A few Sundays back, Nick & I decided to tackle the entry way. Well, let's first backup here.This has been a project I've wanted to do for almost 2 years, but have been scared to tackle it myself. I went back & forth trying to decide if I could do it or if I should just hire someone. I honestly didn't want to do this project because two years ago, I would've been doing it alone, so it would just be easier to hire someone. Easier, yes, more expensive? DEFINITELY.
Now, fast forward 2 years later. So many changes have happened in my life & without going into all of the details on this particular post, I now have someone in my life who wants to help me with projects.
So, here we are NOW! I have this super sweet guy in my life (sappy, I know) & we decided to tackle this project ourselves! And you know what? I’m so stinkin happy we did!
SUPPLIES. I decided to use primed MDF board from Menards. It was a bit more expensive than pine ship lap, but after weighing out options, we went with the MDF. My reasons were that I wanted a "pretty" ship lap wall. Not necessarily a rustic look. We have a pine ship lap wall in the mudroom & even though it was primed & painted, after two years the pine wood is almost yellowing & bleeding threw. It also has visible knots & imperfections that all wood has. I later found out, I didn't use the correct primer, which I plan to re-do someday! But for the entry way I wanted a clean, “no knots or imperfections” look! So I paid a little more to achieve that. Along with getting that look for a higher price, I had a few less steps. With the MDF it was ready to cut & go as soon as we got it home. After getting it on the wall, I lightly sanded it & then did a layer of primer & paint. With pine ship lap, you would need to sand to your look, fill knots, cut, attach to the wall, prime, & paint. So a little less sanding & prep work! So that is why and how I chose! Again- it's completely the look YOU want!
STEP BY STEP
Don’t mind my messy shop! Needs a good cleaning & makeover SOON!
First- measure your wall to figure out how much ship lap you need. Our wall measured roughly 61 3/4" X 105 1/2". The ship lap was 1" X 6" boards so we got 23 boards. (We wanted a few extra just in case there were any mistakes!)
Next, we prepped the actual wall. For us, that just meant finding the studs. I forgot to take a picture of this, but you can see the lines in this picture behind the ship lap! We made small tick marks & then used a level to draw the lines along the entirety of the wall.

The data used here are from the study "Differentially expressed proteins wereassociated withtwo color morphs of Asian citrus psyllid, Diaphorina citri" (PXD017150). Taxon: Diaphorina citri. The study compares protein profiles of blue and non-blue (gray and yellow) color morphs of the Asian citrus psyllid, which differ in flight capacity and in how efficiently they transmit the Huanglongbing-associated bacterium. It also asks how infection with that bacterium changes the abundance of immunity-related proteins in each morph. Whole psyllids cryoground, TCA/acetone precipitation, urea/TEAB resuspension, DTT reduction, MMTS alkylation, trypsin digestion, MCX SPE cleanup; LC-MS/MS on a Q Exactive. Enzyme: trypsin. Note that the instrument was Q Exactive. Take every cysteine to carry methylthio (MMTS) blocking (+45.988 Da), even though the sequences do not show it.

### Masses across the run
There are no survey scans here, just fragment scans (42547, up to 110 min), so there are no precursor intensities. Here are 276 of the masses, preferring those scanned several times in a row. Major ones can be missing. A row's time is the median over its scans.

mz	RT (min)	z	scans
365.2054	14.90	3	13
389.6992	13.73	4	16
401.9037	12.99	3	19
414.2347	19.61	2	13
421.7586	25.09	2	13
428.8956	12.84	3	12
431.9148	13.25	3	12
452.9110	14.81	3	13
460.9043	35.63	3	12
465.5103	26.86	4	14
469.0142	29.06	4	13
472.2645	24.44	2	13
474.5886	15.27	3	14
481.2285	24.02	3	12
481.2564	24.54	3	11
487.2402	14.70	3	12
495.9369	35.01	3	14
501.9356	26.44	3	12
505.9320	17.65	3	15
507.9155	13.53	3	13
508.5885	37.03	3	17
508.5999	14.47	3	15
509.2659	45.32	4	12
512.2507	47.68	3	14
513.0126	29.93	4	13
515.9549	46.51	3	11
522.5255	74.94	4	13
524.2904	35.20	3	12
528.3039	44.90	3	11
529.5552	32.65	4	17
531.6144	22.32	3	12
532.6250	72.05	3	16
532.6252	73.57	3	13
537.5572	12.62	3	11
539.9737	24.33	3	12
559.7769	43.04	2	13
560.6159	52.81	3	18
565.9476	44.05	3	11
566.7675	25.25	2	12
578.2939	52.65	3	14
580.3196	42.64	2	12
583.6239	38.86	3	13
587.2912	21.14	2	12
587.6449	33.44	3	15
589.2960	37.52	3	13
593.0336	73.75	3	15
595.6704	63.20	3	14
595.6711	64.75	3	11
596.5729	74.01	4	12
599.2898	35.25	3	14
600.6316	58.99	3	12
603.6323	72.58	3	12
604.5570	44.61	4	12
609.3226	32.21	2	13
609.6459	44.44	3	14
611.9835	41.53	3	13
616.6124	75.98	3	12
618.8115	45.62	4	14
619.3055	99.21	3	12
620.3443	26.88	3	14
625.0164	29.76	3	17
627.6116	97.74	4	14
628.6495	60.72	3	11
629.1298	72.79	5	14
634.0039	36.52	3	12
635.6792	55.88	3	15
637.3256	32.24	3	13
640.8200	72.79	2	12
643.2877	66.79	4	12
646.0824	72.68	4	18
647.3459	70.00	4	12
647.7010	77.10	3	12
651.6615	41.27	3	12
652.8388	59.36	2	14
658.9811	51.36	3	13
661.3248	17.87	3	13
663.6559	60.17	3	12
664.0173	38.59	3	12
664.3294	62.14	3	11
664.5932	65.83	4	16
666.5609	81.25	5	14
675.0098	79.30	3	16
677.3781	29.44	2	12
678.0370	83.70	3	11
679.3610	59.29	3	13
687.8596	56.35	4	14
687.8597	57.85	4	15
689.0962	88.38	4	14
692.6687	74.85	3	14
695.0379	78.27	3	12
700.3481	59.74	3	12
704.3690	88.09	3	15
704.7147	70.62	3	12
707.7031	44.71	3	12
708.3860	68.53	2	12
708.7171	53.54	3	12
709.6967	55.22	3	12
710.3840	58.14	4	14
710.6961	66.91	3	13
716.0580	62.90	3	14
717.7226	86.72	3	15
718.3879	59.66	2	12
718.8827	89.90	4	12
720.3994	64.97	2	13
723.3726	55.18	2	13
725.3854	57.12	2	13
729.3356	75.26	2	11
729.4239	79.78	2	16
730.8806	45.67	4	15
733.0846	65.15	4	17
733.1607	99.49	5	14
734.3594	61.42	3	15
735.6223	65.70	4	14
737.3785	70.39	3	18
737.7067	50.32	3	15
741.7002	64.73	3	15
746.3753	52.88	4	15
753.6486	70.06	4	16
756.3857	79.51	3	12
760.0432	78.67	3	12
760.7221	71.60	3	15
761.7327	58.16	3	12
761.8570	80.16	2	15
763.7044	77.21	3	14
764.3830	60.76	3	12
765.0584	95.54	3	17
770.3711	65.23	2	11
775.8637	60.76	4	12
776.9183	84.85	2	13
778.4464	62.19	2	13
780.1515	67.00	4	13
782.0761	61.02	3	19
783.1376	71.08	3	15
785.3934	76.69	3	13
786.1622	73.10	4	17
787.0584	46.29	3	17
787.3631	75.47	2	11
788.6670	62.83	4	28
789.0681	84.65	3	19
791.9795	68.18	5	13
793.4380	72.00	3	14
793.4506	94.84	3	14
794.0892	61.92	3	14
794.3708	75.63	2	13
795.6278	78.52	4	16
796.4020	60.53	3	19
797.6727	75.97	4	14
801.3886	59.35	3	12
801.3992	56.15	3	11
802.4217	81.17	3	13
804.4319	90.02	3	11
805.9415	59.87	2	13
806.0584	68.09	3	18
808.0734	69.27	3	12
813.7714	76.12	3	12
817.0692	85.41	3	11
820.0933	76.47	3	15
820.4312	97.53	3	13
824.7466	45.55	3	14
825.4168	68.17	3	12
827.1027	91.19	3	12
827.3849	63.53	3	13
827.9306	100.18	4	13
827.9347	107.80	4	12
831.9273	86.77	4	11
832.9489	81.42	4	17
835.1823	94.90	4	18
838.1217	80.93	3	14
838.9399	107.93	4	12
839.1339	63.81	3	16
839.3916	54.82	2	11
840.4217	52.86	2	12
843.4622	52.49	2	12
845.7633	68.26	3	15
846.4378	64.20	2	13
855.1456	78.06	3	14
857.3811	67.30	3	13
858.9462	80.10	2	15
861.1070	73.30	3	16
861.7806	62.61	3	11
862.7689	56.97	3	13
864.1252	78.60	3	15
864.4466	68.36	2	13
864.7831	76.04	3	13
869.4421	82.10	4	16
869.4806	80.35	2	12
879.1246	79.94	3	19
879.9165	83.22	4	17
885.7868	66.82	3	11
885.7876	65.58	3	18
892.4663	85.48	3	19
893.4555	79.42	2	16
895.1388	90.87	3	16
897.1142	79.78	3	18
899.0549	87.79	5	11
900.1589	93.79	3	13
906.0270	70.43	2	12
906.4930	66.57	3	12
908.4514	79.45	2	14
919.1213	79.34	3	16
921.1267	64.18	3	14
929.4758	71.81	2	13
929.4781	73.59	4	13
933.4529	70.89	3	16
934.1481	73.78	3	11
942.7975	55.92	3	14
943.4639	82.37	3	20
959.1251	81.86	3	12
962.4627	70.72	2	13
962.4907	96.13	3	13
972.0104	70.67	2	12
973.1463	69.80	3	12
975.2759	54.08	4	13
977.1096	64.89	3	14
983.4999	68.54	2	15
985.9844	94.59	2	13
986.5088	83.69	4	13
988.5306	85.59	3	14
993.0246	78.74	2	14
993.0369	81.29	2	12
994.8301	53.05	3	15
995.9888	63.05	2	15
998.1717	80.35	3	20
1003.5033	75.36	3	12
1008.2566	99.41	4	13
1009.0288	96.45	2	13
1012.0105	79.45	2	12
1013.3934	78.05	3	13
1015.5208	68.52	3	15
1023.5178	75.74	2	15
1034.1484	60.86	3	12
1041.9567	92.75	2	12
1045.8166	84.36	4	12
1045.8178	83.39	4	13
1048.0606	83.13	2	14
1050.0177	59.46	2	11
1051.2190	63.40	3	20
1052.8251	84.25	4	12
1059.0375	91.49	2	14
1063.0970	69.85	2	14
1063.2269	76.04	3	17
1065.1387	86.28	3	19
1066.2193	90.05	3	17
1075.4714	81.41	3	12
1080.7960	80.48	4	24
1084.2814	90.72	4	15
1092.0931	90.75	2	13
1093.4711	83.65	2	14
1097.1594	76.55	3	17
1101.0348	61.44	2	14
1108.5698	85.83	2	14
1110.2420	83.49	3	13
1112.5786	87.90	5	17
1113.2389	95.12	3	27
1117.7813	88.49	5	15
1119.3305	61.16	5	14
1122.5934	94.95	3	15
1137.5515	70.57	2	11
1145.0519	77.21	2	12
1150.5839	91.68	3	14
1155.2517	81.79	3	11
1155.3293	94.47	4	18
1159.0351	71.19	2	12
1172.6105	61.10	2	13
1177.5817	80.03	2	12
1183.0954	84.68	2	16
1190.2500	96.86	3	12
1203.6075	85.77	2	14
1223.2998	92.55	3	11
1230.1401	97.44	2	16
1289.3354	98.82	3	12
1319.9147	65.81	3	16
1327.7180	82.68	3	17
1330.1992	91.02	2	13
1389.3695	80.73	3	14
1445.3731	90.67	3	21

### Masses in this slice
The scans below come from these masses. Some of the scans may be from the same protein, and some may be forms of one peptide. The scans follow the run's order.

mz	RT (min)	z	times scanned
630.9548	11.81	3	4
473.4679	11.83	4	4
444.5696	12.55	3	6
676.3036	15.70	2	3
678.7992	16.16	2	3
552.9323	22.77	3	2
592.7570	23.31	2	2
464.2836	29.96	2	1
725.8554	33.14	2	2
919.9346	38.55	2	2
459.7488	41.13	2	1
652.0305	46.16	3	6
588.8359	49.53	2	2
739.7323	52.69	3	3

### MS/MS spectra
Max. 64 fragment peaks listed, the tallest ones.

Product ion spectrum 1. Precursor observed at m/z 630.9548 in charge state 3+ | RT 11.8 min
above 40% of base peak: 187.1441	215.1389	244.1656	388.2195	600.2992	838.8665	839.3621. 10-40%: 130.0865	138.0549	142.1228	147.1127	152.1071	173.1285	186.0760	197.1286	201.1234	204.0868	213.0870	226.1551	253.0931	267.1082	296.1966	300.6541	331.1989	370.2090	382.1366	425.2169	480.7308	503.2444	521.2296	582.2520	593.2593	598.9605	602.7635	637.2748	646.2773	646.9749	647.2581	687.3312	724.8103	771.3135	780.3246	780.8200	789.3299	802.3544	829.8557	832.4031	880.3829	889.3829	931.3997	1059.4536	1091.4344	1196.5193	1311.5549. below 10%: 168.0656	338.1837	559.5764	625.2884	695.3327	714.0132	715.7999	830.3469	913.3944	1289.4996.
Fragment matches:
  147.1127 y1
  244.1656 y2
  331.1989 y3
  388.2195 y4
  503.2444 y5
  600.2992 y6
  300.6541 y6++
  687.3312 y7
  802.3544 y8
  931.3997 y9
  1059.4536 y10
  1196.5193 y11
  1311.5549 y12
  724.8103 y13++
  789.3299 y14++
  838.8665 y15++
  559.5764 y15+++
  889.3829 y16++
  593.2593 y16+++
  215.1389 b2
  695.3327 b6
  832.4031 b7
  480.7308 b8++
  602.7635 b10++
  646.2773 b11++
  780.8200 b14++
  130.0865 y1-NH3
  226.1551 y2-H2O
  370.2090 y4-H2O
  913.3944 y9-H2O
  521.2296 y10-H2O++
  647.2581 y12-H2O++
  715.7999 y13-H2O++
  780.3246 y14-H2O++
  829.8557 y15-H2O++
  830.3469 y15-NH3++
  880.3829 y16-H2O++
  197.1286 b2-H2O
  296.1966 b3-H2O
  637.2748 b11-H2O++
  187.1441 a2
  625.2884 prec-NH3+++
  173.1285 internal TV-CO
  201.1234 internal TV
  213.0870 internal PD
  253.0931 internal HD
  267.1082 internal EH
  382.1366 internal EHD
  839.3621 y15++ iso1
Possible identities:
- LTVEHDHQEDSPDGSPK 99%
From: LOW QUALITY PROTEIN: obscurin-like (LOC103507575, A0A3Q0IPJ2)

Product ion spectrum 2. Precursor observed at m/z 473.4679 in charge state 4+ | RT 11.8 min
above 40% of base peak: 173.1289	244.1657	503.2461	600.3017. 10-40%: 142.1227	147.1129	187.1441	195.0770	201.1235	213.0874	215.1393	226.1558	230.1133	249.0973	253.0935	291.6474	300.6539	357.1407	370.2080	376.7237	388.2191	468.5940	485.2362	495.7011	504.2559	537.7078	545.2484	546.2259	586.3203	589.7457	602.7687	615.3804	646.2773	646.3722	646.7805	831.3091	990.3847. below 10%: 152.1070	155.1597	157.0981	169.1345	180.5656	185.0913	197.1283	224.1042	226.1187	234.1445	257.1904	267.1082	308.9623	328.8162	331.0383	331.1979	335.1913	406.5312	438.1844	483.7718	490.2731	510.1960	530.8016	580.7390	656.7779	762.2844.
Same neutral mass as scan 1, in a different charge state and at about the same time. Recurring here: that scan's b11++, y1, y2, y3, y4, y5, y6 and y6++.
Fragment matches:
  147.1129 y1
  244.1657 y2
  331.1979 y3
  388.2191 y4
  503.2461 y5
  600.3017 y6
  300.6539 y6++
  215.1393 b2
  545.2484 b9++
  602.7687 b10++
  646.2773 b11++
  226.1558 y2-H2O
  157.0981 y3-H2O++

Cutting the boards. So even though we measured the wall, we went back to double check. & guess what? The wall was totally crooked! The bottom measured about 61 3/4" & the top 61 1/8"! Which when your doing a wall, is a BIG difference. So we cut a few boards & then as we went up, measured & cut, measured & cut...
Attaching. We used a brad nail gun to attach the ship lap to the wall. Starting at the bottom of the wall & following the stud lines, we nailed 2" brad nails into the center of the ship lap pieces.
Outlets & light switches. We have one outlet & one light switch on this wall that we decided to cut around/notch out using a jigsaw. This step was the only somewhat time consuming step we had. We laid the ship lap on the wall where it would be & the used a square to measure where we needed to notch out for the outlets. In the future, we may pull the light switch panel out so it is flush with the wall, but for now, I’m happy!
The last piece!!! EEK! This was so exciting to see! The last piece we had to splice down to fit. Measuring from the inside of the groove of the second to last piece (because the next tongue will set inside of it) we figured out where to cut. We put that last piece up and.... Wah-lah!!
Sanding. After getting all the ship lap up, I used my sander with a 120 grit pad on it to lightly sand the wall. After sanding I wiped the wall down with a rag & some water.
Finishing touch. The last thing we added was a corner round. This gives your wall a nice clean & finished look. We used the brad nailer & attached the piece.
Priming & painting. After reading up on MDF I realized you can't just paint this stuff. You need a water based primer & then an oil based, acrylic, or latex paint. Below is a picture of the primer & paint I used. I also used a brush instead of a roller. The foam roller I used seemed to leave almost a textured look, so I quickly switched over to a brush!
TaDa!!! An easy ship lap wall done! The cutting, attaching, & sanding only took about 2 hours. Then priming & painting was all we had a left to do!
Bench- antique find
Sign- made by me & for sale!
Wood welcome cut out- CarpenterFarmhouse on Etsy
A few side notes & tips I wish I had before we did this wall. The corner round- we should've added more nails to really attach it to the wall. I only did a few brad nails, enough to know it would hold. My thinking was, the less nails, the less holes etc. BUT then when I started priming & painting, the paint leaked threw and dripped etc. Easy fix, we are going to add some caulking! BUT if I added more nails so the corner round “hugged” the wall better, this would not have happened.
That was our DIY ship lap wall! Now that we have tackled one, I am almost positive that we will be doing a few more throughout the house!
Thank you so much for reading! I’ve never done a “step by step” for others to follow, so please drop any questions you have & I’d be more than willing to help!